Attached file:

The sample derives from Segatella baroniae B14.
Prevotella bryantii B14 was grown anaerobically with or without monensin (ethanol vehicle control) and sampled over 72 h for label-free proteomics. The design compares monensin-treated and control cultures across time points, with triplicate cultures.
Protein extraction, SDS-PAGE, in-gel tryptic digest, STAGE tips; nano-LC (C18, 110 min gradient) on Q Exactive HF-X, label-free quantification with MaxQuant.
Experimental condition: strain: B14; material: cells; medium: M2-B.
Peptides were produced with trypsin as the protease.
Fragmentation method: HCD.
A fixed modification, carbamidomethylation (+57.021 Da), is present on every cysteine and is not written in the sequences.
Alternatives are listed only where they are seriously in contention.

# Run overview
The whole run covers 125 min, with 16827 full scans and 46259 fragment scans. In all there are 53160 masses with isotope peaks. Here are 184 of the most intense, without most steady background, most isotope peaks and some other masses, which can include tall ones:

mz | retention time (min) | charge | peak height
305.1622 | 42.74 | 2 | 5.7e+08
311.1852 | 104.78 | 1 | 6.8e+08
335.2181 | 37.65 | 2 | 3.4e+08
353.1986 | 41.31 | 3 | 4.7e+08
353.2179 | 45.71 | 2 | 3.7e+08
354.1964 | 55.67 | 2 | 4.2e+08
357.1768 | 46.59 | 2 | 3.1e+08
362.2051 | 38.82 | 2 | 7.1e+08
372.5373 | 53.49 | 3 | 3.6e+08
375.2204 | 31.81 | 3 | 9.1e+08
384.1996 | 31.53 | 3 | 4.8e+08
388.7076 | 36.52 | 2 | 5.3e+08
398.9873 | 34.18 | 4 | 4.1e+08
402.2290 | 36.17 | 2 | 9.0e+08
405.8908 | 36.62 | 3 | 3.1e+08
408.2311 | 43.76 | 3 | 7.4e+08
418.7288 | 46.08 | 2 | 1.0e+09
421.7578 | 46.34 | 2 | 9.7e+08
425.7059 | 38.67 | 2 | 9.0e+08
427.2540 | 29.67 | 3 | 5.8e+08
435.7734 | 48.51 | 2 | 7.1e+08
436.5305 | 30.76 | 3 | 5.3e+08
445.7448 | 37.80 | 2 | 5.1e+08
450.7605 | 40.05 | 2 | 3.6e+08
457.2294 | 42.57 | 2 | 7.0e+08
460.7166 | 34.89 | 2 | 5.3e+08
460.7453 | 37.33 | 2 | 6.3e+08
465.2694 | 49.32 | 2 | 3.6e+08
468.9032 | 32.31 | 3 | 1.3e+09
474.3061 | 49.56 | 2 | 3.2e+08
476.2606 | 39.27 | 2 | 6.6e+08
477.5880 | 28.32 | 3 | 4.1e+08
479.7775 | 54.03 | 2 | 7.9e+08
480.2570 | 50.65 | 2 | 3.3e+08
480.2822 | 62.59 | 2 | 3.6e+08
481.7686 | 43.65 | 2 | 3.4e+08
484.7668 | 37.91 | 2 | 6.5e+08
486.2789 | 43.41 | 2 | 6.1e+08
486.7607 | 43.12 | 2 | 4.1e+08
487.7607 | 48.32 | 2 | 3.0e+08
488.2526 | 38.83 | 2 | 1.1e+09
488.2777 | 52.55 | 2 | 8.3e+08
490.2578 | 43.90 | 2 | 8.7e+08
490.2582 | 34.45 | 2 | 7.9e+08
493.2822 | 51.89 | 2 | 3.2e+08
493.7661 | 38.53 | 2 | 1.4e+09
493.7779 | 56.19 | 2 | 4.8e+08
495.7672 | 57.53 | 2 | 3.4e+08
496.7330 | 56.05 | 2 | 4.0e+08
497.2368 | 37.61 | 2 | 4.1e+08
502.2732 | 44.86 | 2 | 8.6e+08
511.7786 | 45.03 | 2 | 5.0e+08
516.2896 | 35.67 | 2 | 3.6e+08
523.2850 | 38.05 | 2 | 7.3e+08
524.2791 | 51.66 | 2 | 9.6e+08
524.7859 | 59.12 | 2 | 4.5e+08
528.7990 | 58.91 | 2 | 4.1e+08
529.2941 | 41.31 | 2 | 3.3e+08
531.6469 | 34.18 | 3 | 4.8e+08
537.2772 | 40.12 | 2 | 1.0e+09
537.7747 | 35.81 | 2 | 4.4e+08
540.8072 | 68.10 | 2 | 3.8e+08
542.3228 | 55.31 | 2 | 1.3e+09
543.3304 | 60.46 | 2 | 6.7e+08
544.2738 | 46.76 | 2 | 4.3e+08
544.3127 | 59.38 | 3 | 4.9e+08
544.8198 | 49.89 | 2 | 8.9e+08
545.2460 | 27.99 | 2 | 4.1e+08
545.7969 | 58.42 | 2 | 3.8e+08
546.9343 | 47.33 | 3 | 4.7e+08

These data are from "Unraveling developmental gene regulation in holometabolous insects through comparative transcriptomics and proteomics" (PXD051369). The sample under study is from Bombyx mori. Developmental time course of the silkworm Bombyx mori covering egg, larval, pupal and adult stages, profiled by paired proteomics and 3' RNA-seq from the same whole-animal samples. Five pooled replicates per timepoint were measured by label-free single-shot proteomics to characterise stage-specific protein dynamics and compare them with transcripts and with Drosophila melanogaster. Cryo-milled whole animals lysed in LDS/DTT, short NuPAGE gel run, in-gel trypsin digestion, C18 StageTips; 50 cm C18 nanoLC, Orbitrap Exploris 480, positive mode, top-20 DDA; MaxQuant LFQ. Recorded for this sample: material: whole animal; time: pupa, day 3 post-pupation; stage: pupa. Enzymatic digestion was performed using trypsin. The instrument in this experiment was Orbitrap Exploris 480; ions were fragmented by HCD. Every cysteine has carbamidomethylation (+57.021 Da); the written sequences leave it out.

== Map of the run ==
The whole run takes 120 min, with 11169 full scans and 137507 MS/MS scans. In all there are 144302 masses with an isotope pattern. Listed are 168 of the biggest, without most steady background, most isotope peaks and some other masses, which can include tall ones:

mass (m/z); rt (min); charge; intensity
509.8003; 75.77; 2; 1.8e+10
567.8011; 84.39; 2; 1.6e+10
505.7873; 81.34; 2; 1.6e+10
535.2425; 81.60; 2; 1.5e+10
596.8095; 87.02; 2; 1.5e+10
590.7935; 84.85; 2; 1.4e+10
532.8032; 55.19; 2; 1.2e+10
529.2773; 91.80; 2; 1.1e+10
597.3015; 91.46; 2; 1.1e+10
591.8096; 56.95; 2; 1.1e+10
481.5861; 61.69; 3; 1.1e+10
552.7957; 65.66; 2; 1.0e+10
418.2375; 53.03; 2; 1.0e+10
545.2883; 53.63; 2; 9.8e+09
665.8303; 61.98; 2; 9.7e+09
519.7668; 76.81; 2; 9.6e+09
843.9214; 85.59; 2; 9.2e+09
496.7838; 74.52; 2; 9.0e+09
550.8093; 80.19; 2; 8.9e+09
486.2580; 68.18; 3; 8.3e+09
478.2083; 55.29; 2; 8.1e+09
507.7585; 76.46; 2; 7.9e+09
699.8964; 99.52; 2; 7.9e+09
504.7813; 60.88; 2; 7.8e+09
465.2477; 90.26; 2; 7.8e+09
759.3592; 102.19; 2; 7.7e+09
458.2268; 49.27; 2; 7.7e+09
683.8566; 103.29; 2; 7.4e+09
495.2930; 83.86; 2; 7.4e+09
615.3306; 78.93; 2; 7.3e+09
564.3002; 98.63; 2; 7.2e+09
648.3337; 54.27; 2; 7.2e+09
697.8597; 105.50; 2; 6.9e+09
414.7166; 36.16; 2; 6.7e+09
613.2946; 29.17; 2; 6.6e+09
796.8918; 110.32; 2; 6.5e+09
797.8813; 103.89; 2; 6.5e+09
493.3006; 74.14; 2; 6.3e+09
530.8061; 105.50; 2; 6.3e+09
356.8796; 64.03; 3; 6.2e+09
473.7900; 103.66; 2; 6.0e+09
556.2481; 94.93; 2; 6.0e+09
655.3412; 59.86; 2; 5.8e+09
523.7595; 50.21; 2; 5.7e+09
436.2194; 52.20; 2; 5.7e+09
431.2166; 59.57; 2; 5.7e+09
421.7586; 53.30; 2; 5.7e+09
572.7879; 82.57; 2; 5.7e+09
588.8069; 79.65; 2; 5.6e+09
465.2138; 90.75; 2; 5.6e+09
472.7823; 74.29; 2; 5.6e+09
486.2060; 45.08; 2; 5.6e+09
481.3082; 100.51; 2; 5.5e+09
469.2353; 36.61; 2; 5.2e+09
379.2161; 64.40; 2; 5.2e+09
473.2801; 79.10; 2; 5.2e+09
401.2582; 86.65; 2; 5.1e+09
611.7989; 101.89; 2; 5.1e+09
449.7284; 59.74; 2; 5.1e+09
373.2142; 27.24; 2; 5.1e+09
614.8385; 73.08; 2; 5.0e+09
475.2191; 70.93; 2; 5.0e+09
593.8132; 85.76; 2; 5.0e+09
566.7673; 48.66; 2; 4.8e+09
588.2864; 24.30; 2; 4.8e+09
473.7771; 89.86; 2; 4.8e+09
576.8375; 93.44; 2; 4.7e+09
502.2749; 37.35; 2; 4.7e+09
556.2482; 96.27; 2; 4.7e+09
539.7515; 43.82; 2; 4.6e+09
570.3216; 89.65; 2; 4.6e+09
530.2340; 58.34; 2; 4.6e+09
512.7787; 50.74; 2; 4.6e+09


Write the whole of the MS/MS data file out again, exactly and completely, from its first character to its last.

The sample derives from Segatella baroniae B14.
Prevotella bryantii B14 was grown anaerobically with or without monensin (ethanol vehicle control) and sampled over 72 h for label-free proteomics. The design compares monensin-treated and control cultures across time points, with triplicate cultures.
Protein extraction, SDS-PAGE, in-gel tryptic digest, STAGE tips; nano-LC (C18, 110 min gradient) on Q Exactive HF-X, label-free quantification with MaxQuant.
Experimental condition: strain: B14; material: cells; medium: M2-B.
Peptides were produced with trypsin as the protease.
Fragmentation method: HCD.
A fixed modification, carbamidomethylation (+57.021 Da), is present on every cysteine and is not written in the sequences.
Alternatives are listed only where they are seriously in contention.

# Run overview
The whole run covers 125 min, with 16827 full scans and 46259 fragment scans. In all there are 53160 masses with isotope peaks. Here are 184 of the most intense, without most steady background, most isotope peaks and some other masses, which can include tall ones:

mz | retention time (min) | charge | peak height
305.1622 | 42.74 | 2 | 5.7e+08
311.1852 | 104.78 | 1 | 6.8e+08
335.2181 | 37.65 | 2 | 3.4e+08
353.1986 | 41.31 | 3 | 4.7e+08
353.2179 | 45.71 | 2 | 3.7e+08
354.1964 | 55.67 | 2 | 4.2e+08
357.1768 | 46.59 | 2 | 3.1e+08
362.2051 | 38.82 | 2 | 7.1e+08
372.5373 | 53.49 | 3 | 3.6e+08
375.2204 | 31.81 | 3 | 9.1e+08
384.1996 | 31.53 | 3 | 4.8e+08
388.7076 | 36.52 | 2 | 5.3e+08
398.9873 | 34.18 | 4 | 4.1e+08
402.2290 | 36.17 | 2 | 9.0e+08
405.8908 | 36.62 | 3 | 3.1e+08
408.2311 | 43.76 | 3 | 7.4e+08
418.7288 | 46.08 | 2 | 1.0e+09
421.7578 | 46.34 | 2 | 9.7e+08
425.7059 | 38.67 | 2 | 9.0e+08
427.2540 | 29.67 | 3 | 5.8e+08
435.7734 | 48.51 | 2 | 7.1e+08
436.5305 | 30.76 | 3 | 5.3e+08
445.7448 | 37.80 | 2 | 5.1e+08
450.7605 | 40.05 | 2 | 3.6e+08
457.2294 | 42.57 | 2 | 7.0e+08
460.7166 | 34.89 | 2 | 5.3e+08
460.7453 | 37.33 | 2 | 6.3e+08
465.2694 | 49.32 | 2 | 3.6e+08
468.9032 | 32.31 | 3 | 1.3e+09
474.3061 | 49.56 | 2 | 3.2e+08
476.2606 | 39.27 | 2 | 6.6e+08
477.5880 | 28.32 | 3 | 4.1e+08
479.7775 | 54.03 | 2 | 7.9e+08
480.2570 | 50.65 | 2 | 3.3e+08
480.2822 | 62.59 | 2 | 3.6e+08
481.7686 | 43.65 | 2 | 3.4e+08
484.7668 | 37.91 | 2 | 6.5e+08
486.2789 | 43.41 | 2 | 6.1e+08
486.7607 | 43.12 | 2 | 4.1e+08
487.7607 | 48.32 | 2 | 3.0e+08
488.2526 | 38.83 | 2 | 1.1e+09
488.2777 | 52.55 | 2 | 8.3e+08
490.2578 | 43.90 | 2 | 8.7e+08
490.2582 | 34.45 | 2 | 7.9e+08
493.2822 | 51.89 | 2 | 3.2e+08
493.7661 | 38.53 | 2 | 1.4e+09
493.7779 | 56.19 | 2 | 4.8e+08
495.7672 | 57.53 | 2 | 3.4e+08
496.7330 | 56.05 | 2 | 4.0e+08
497.2368 | 37.61 | 2 | 4.1e+08
502.2732 | 44.86 | 2 | 8.6e+08
511.7786 | 45.03 | 2 | 5.0e+08
516.2896 | 35.67 | 2 | 3.6e+08
523.2850 | 38.05 | 2 | 7.3e+08
524.2791 | 51.66 | 2 | 9.6e+08
524.7859 | 59.12 | 2 | 4.5e+08
528.7990 | 58.91 | 2 | 4.1e+08
529.2941 | 41.31 | 2 | 3.3e+08
531.6469 | 34.18 | 3 | 4.8e+08
537.2772 | 40.12 | 2 | 1.0e+09
537.7747 | 35.81 | 2 | 4.4e+08
540.8072 | 68.10 | 2 | 3.8e+08
542.3228 | 55.31 | 2 | 1.3e+09
543.3304 | 60.46 | 2 | 6.7e+08
544.2738 | 46.76 | 2 | 4.3e+08
544.3127 | 59.38 | 3 | 4.9e+08
544.8198 | 49.89 | 2 | 8.9e+08
545.2460 | 27.99 | 2 | 4.1e+08
545.7969 | 58.42 | 2 | 3.8e+08
546.9343 | 47.33 | 3 | 4.7e+08

These data are from "Unraveling developmental gene regulation in holometabolous insects through comparative transcriptomics and proteomics" (PXD051369). The sample under study is from Bombyx mori. Developmental time course of the silkworm Bombyx mori covering egg, larval, pupal and adult stages, profiled by paired proteomics and 3' RNA-seq from the same whole-animal samples. Five pooled replicates per timepoint were measured by label-free single-shot proteomics to characterise stage-specific protein dynamics and compare them with transcripts and with Drosophila melanogaster. Cryo-milled whole animals lysed in LDS/DTT, short NuPAGE gel run, in-gel trypsin digestion, C18 StageTips; 50 cm C18 nanoLC, Orbitrap Exploris 480, positive mode, top-20 DDA; MaxQuant LFQ. Recorded for this sample: material: whole animal; time: pupa, day 3 post-pupation; stage: pupa. Enzymatic digestion was performed using trypsin. The instrument in this experiment was Orbitrap Exploris 480; ions were fragmented by HCD. Every cysteine has carbamidomethylation (+57.021 Da); the written sequences leave it out.

== Map of the run ==
The whole run takes 120 min, with 11169 full scans and 137507 MS/MS scans. In all there are 144302 masses with an isotope pattern. Listed are 168 of the biggest, without most steady background, most isotope peaks and some other masses, which can include tall ones:

mass (m/z); rt (min); charge; intensity
509.8003; 75.77; 2; 1.8e+10
567.8011; 84.39; 2; 1.6e+10
505.7873; 81.34; 2; 1.6e+10
535.2425; 81.60; 2; 1.5e+10
596.8095; 87.02; 2; 1.5e+10
590.7935; 84.85; 2; 1.4e+10
532.8032; 55.19; 2; 1.2e+10
529.2773; 91.80; 2; 1.1e+10
597.3015; 91.46; 2; 1.1e+10
591.8096; 56.95; 2; 1.1e+10
481.5861; 61.69; 3; 1.1e+10
552.7957; 65.66; 2; 1.0e+10
418.2375; 53.03; 2; 1.0e+10
545.2883; 53.63; 2; 9.8e+09
665.8303; 61.98; 2; 9.7e+09
519.7668; 76.81; 2; 9.6e+09
843.9214; 85.59; 2; 9.2e+09
496.7838; 74.52; 2; 9.0e+09
550.8093; 80.19; 2; 8.9e+09
486.2580; 68.18; 3; 8.3e+09
478.2083; 55.29; 2; 8.1e+09
507.7585; 76.46; 2; 7.9e+09
699.8964; 99.52; 2; 7.9e+09
504.7813; 60.88; 2; 7.8e+09
465.2477; 90.26; 2; 7.8e+09
759.3592; 102.19; 2; 7.7e+09
458.2268; 49.27; 2; 7.7e+09
683.8566; 103.29; 2; 7.4e+09
495.2930; 83.86; 2; 7.4e+09
615.3306; 78.93; 2; 7.3e+09
564.3002; 98.63; 2; 7.2e+09
648.3337; 54.27; 2; 7.2e+09
697.8597; 105.50; 2; 6.9e+09
414.7166; 36.16; 2; 6.7e+09
613.2946; 29.17; 2; 6.6e+09
796.8918; 110.32; 2; 6.5e+09
797.8813; 103.89; 2; 6.5e+09
493.3006; 74.14; 2; 6.3e+09
530.8061; 105.50; 2; 6.3e+09
356.8796; 64.03; 3; 6.2e+09
473.7900; 103.66; 2; 6.0e+09
556.2481; 94.93; 2; 6.0e+09
655.3412; 59.86; 2; 5.8e+09
523.7595; 50.21; 2; 5.7e+09
436.2194; 52.20; 2; 5.7e+09
431.2166; 59.57; 2; 5.7e+09
421.7586; 53.30; 2; 5.7e+09
572.7879; 82.57; 2; 5.7e+09
588.8069; 79.65; 2; 5.6e+09
465.2138; 90.75; 2; 5.6e+09
472.7823; 74.29; 2; 5.6e+09
486.2060; 45.08; 2; 5.6e+09
481.3082; 100.51; 2; 5.5e+09
469.2353; 36.61; 2; 5.2e+09
379.2161; 64.40; 2; 5.2e+09
473.2801; 79.10; 2; 5.2e+09
401.2582; 86.65; 2; 5.1e+09
611.7989; 101.89; 2; 5.1e+09
449.7284; 59.74; 2; 5.1e+09
373.2142; 27.24; 2; 5.1e+09
614.8385; 73.08; 2; 5.0e+09
475.2191; 70.93; 2; 5.0e+09
593.8132; 85.76; 2; 5.0e+09
566.7673; 48.66; 2; 4.8e+09
588.2864; 24.30; 2; 4.8e+09
473.7771; 89.86; 2; 4.8e+09
576.8375; 93.44; 2; 4.7e+09
502.2749; 37.35; 2; 4.7e+09
556.2482; 96.27; 2; 4.7e+09
539.7515; 43.82; 2; 4.6e+09
570.3216; 89.65; 2; 4.6e+09
530.2340; 58.34; 2; 4.6e+09
512.7787; 50.74; 2; 4.6e+09